2. Well, I think the argument for Galvis at SS and Rollins at 3rd is

            1) that Galvis is a better defender than Rollins is right now*
            2) that Rollins can transition to 3B easily, (a fair assumption)
            3) that since SS sees more difficult plays than 3B, the advantage is optimized by putting Galvis at SS (basically if X > Y and A >B, you want XA + YB, rather than XB +YA).

            *I think that’s not a terrible argument, (some metrics say Rollins was not the defender he was, though other says he’s as good as ever, so it depends on which metrics you like/agree with)

            The argument assumes though, that Galvis does have enough of a bat to play full-time this year, which I’m not sure about.

            1. I don’t think that’s a fair assumption. Just because A-Rod and others have done it doesn’t mean Jimmy can.

              Why not put him in Center? He’s fast enough and has exactly the same experience there that he has at 2nd.

      2. Only if Rollins would be a better SS than Galvis NEXT year. Then there is the message not even trying sends to team. This team needs L E A D E R S H I P.

        1. I honestly don’t have any idea what this even means.

          As for messages, I hear that Ruf is not even going to TRY to play center field. What a horrible message that sends to the team.


        1. I never heard Herzog say that but I’d be shocked to hear anyone else agree that 3B is more important than SS. Just compare the number of chances, its not even close. But the issue isn’t even that, its why move Jimmy. If you want to play Galvis, move him instead of the veteran. Galvis has great instincts and at this point has more range than Jimmy but his arm is not equal to Jimmy’s and Jimmy is a veteran who plays with his head.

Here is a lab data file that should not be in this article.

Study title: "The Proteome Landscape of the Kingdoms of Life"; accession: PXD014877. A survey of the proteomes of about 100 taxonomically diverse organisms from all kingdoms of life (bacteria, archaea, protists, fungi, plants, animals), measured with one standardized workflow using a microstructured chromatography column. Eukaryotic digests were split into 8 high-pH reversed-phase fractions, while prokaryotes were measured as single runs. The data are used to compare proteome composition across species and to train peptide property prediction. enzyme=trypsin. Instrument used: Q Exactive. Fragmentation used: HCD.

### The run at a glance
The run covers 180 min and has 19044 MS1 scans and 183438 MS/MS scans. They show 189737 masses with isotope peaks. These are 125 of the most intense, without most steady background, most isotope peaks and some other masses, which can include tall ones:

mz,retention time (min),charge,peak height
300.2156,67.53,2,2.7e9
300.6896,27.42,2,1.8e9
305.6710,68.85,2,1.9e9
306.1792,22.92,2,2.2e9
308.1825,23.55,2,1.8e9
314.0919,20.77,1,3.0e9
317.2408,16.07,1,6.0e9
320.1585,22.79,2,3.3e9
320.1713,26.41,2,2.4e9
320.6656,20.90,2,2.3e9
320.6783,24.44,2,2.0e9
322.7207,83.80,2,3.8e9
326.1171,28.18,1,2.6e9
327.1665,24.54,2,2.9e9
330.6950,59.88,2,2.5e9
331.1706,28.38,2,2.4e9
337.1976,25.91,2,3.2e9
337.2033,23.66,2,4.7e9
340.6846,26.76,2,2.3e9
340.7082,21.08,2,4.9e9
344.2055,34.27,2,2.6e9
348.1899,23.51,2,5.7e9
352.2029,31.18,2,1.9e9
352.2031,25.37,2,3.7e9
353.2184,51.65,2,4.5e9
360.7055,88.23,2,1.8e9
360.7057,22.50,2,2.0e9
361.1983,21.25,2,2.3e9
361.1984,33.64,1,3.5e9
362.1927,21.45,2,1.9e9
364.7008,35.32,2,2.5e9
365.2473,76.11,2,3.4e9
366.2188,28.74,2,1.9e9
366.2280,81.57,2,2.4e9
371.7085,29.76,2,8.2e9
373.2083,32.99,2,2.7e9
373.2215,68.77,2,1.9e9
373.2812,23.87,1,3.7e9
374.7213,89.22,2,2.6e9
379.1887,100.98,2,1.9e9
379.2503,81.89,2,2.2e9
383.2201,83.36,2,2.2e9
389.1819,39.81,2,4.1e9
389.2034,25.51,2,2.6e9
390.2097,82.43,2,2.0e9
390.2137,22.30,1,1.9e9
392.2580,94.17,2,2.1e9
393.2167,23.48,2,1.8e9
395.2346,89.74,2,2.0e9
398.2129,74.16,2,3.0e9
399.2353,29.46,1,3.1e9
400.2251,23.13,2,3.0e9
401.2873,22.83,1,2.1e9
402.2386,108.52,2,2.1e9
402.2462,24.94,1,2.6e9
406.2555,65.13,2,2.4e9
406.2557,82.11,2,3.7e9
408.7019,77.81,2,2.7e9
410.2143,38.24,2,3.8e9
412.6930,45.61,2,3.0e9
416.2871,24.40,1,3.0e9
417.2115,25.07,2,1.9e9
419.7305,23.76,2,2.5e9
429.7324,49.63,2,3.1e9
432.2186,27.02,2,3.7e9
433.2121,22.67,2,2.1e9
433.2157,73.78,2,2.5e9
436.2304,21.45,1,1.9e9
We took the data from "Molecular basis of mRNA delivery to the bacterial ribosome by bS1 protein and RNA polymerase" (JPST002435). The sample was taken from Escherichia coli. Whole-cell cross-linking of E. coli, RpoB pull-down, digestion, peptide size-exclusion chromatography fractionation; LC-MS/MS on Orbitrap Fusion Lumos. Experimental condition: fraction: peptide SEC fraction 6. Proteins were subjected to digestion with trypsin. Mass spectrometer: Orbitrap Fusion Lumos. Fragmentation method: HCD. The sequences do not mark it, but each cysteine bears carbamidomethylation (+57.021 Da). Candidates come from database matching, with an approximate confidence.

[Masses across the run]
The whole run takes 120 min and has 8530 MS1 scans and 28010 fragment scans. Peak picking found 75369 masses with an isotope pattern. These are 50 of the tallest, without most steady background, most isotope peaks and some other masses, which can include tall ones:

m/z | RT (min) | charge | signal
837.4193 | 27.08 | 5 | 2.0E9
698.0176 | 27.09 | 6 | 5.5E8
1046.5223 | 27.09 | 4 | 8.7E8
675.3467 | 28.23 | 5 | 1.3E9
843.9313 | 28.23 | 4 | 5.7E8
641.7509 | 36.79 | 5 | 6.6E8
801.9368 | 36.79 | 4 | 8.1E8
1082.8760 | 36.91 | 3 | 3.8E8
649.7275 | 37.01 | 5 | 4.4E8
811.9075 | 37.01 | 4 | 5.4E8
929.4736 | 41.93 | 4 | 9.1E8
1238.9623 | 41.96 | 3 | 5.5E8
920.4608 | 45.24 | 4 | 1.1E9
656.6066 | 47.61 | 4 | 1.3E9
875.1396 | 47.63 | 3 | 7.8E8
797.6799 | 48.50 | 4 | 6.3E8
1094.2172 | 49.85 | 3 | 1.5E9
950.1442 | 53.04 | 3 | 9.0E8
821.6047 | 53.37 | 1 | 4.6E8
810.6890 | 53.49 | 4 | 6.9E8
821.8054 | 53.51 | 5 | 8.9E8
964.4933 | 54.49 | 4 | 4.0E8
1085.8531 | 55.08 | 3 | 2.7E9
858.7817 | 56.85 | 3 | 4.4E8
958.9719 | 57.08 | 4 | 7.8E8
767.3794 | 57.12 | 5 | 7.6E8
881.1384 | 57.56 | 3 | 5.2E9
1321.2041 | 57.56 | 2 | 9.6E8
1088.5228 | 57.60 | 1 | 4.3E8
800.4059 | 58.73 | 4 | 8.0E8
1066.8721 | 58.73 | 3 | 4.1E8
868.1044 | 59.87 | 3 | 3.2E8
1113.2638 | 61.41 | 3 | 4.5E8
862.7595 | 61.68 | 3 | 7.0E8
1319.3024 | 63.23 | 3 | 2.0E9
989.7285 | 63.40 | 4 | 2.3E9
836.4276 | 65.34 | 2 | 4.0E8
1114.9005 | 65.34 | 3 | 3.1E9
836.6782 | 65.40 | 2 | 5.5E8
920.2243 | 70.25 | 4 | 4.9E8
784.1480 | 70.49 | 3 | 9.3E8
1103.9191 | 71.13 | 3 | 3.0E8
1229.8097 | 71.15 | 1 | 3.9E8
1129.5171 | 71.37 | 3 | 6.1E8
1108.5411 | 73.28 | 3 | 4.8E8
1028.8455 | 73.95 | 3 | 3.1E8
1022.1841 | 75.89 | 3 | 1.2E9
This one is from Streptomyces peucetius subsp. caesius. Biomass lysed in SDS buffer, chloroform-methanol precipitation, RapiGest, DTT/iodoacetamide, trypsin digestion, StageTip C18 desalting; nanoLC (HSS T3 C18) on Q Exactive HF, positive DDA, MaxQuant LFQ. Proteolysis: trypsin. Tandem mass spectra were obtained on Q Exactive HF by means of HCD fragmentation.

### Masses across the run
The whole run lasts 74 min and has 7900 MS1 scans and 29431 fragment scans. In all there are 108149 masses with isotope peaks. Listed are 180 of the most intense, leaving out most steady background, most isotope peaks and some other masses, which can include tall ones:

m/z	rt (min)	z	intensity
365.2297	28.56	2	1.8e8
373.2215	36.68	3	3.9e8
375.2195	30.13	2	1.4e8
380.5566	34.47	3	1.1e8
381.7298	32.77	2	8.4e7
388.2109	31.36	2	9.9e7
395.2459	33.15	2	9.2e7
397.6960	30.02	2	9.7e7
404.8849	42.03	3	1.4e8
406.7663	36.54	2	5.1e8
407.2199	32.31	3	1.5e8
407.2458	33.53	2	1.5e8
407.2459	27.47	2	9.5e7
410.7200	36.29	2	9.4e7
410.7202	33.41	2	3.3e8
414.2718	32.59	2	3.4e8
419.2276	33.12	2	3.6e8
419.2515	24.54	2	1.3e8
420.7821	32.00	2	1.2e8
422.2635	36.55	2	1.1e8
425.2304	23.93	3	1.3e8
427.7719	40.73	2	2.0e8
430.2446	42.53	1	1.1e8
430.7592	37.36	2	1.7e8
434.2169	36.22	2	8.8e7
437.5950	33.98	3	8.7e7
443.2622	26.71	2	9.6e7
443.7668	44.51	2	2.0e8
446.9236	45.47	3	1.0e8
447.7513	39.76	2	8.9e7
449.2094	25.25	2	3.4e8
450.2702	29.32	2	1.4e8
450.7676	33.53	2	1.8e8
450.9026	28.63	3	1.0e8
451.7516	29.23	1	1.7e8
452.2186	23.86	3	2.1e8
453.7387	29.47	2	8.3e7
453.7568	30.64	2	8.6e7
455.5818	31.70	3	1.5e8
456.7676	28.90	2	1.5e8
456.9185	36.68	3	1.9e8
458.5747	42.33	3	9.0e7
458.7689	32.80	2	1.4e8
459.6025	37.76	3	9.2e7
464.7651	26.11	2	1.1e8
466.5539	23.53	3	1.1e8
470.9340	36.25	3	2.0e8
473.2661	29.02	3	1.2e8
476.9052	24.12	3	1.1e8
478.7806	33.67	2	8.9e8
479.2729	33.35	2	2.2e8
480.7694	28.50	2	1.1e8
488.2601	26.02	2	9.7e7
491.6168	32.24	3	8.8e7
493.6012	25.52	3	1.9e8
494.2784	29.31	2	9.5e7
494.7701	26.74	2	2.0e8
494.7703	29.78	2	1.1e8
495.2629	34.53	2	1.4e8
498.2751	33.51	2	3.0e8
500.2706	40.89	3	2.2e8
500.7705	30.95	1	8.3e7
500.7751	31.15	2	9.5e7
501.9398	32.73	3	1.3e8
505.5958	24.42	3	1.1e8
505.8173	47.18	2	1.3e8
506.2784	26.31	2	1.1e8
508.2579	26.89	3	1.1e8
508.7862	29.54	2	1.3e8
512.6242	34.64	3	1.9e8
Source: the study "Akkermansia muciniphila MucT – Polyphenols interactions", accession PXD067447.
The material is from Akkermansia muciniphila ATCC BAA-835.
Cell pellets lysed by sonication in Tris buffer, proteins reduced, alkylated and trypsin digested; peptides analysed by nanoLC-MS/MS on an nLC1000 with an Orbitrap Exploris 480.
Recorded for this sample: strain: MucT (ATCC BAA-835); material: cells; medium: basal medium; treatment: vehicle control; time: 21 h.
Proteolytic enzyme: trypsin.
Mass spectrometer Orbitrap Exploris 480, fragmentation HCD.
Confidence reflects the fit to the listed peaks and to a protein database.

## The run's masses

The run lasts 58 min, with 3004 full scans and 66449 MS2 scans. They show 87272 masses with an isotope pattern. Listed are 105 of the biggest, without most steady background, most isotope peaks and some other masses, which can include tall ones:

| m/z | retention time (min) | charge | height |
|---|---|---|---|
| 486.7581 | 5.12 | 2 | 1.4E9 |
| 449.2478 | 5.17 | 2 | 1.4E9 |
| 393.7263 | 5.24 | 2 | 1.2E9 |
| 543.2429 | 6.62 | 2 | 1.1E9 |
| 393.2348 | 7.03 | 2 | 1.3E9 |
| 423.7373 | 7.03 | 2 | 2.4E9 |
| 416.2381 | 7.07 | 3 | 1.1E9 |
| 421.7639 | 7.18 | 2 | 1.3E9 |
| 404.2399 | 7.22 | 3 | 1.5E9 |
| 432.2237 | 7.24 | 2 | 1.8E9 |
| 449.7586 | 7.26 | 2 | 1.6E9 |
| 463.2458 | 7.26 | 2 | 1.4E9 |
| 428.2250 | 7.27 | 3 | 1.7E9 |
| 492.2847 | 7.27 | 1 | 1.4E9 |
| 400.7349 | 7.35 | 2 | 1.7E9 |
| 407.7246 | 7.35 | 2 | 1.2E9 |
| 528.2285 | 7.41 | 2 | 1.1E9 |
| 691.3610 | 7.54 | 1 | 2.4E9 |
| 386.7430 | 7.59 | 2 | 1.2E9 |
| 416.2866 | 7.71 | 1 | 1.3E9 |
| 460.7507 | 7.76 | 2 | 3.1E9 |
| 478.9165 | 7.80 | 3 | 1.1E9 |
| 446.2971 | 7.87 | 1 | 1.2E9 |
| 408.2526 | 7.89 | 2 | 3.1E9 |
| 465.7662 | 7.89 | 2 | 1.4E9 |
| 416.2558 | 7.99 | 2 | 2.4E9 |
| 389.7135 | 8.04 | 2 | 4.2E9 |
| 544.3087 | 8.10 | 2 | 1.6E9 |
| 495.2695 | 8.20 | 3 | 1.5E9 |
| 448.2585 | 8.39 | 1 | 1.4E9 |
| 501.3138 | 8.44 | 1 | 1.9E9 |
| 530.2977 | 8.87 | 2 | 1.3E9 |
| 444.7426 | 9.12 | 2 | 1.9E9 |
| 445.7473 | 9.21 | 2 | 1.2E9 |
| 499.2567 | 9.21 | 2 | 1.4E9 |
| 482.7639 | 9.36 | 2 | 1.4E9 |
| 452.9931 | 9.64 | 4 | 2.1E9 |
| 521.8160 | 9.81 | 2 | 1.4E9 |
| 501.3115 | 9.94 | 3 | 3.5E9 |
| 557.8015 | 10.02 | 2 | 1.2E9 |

2. What are we talking about, jroll is the ss and not the reason the team did not win. You cannot move him to 3b it is simple and not worth too much time

        3. If 3b is the more important position, wouldn’t it make more sense to put the better defensive player (Galvis) in that spot. No doubt that’s what Herzog would do.

  23. Torii Hunter is going to the Tigers. It looks like he was never really considering leaving the American League

  24. The Hunter signing was the first shoe dropping. Ross will now be sought after by all the teams that couldn’t get Hunter. I wish we knew how much the Twins wanted for Willingham and/or Span. RAJ has kicked the tires on every option at this point. Now the “chicken” part of this starts. Everyone asks for more than they think they can get and every team offers less than they can afford. Posturing, negotiation and “chicken”. So many teams want CFs and corner OFs, it will be very tough to get what any of us thinks is a good deal. I’m sure every FA will go for more than he’s worth and every trade will require more prospects than they should. And there will be plenty of teams that get shut out from getting the kind of player they want. You have to have good players who are healthy to win. I’m confident that RAJ knows he has to sustain fan interest in the team to get the next tv deal done for the amounts being discussed and to do that, he has to keep winning and to do that he needs talent. Unfortunately, there’s lots of initial sticker shock….

    1. Yeah, we’re down to brass tacks right now – I get it. However, I don’t see why this year should be different than any other year. Some players will get overpaid, others will get paid what they are worth and others will get underpaid. It happens every year – and there’s nothing about this class of free agents or the position of the teams (with the possible exception of the Dodgers, who are spending like drunk sailors out on the town) that suggests it will be any different.

      1. Catch, I agree it isn’t time to panic and offer one of the available free agents the moon, but I think the argument that this year is different is increasingly appearing to be correct. You don’t need teams going crazy like the Dodgers to drive market prices up; you need only a bunch of mid market teams willing to spend a little bit more than they have in the past to drive up prices. The Hunter contract – combined with the sheer number of teams involved in the bidding for him and the other OF free agents – is early additional evidence that this year might indeed be a little different.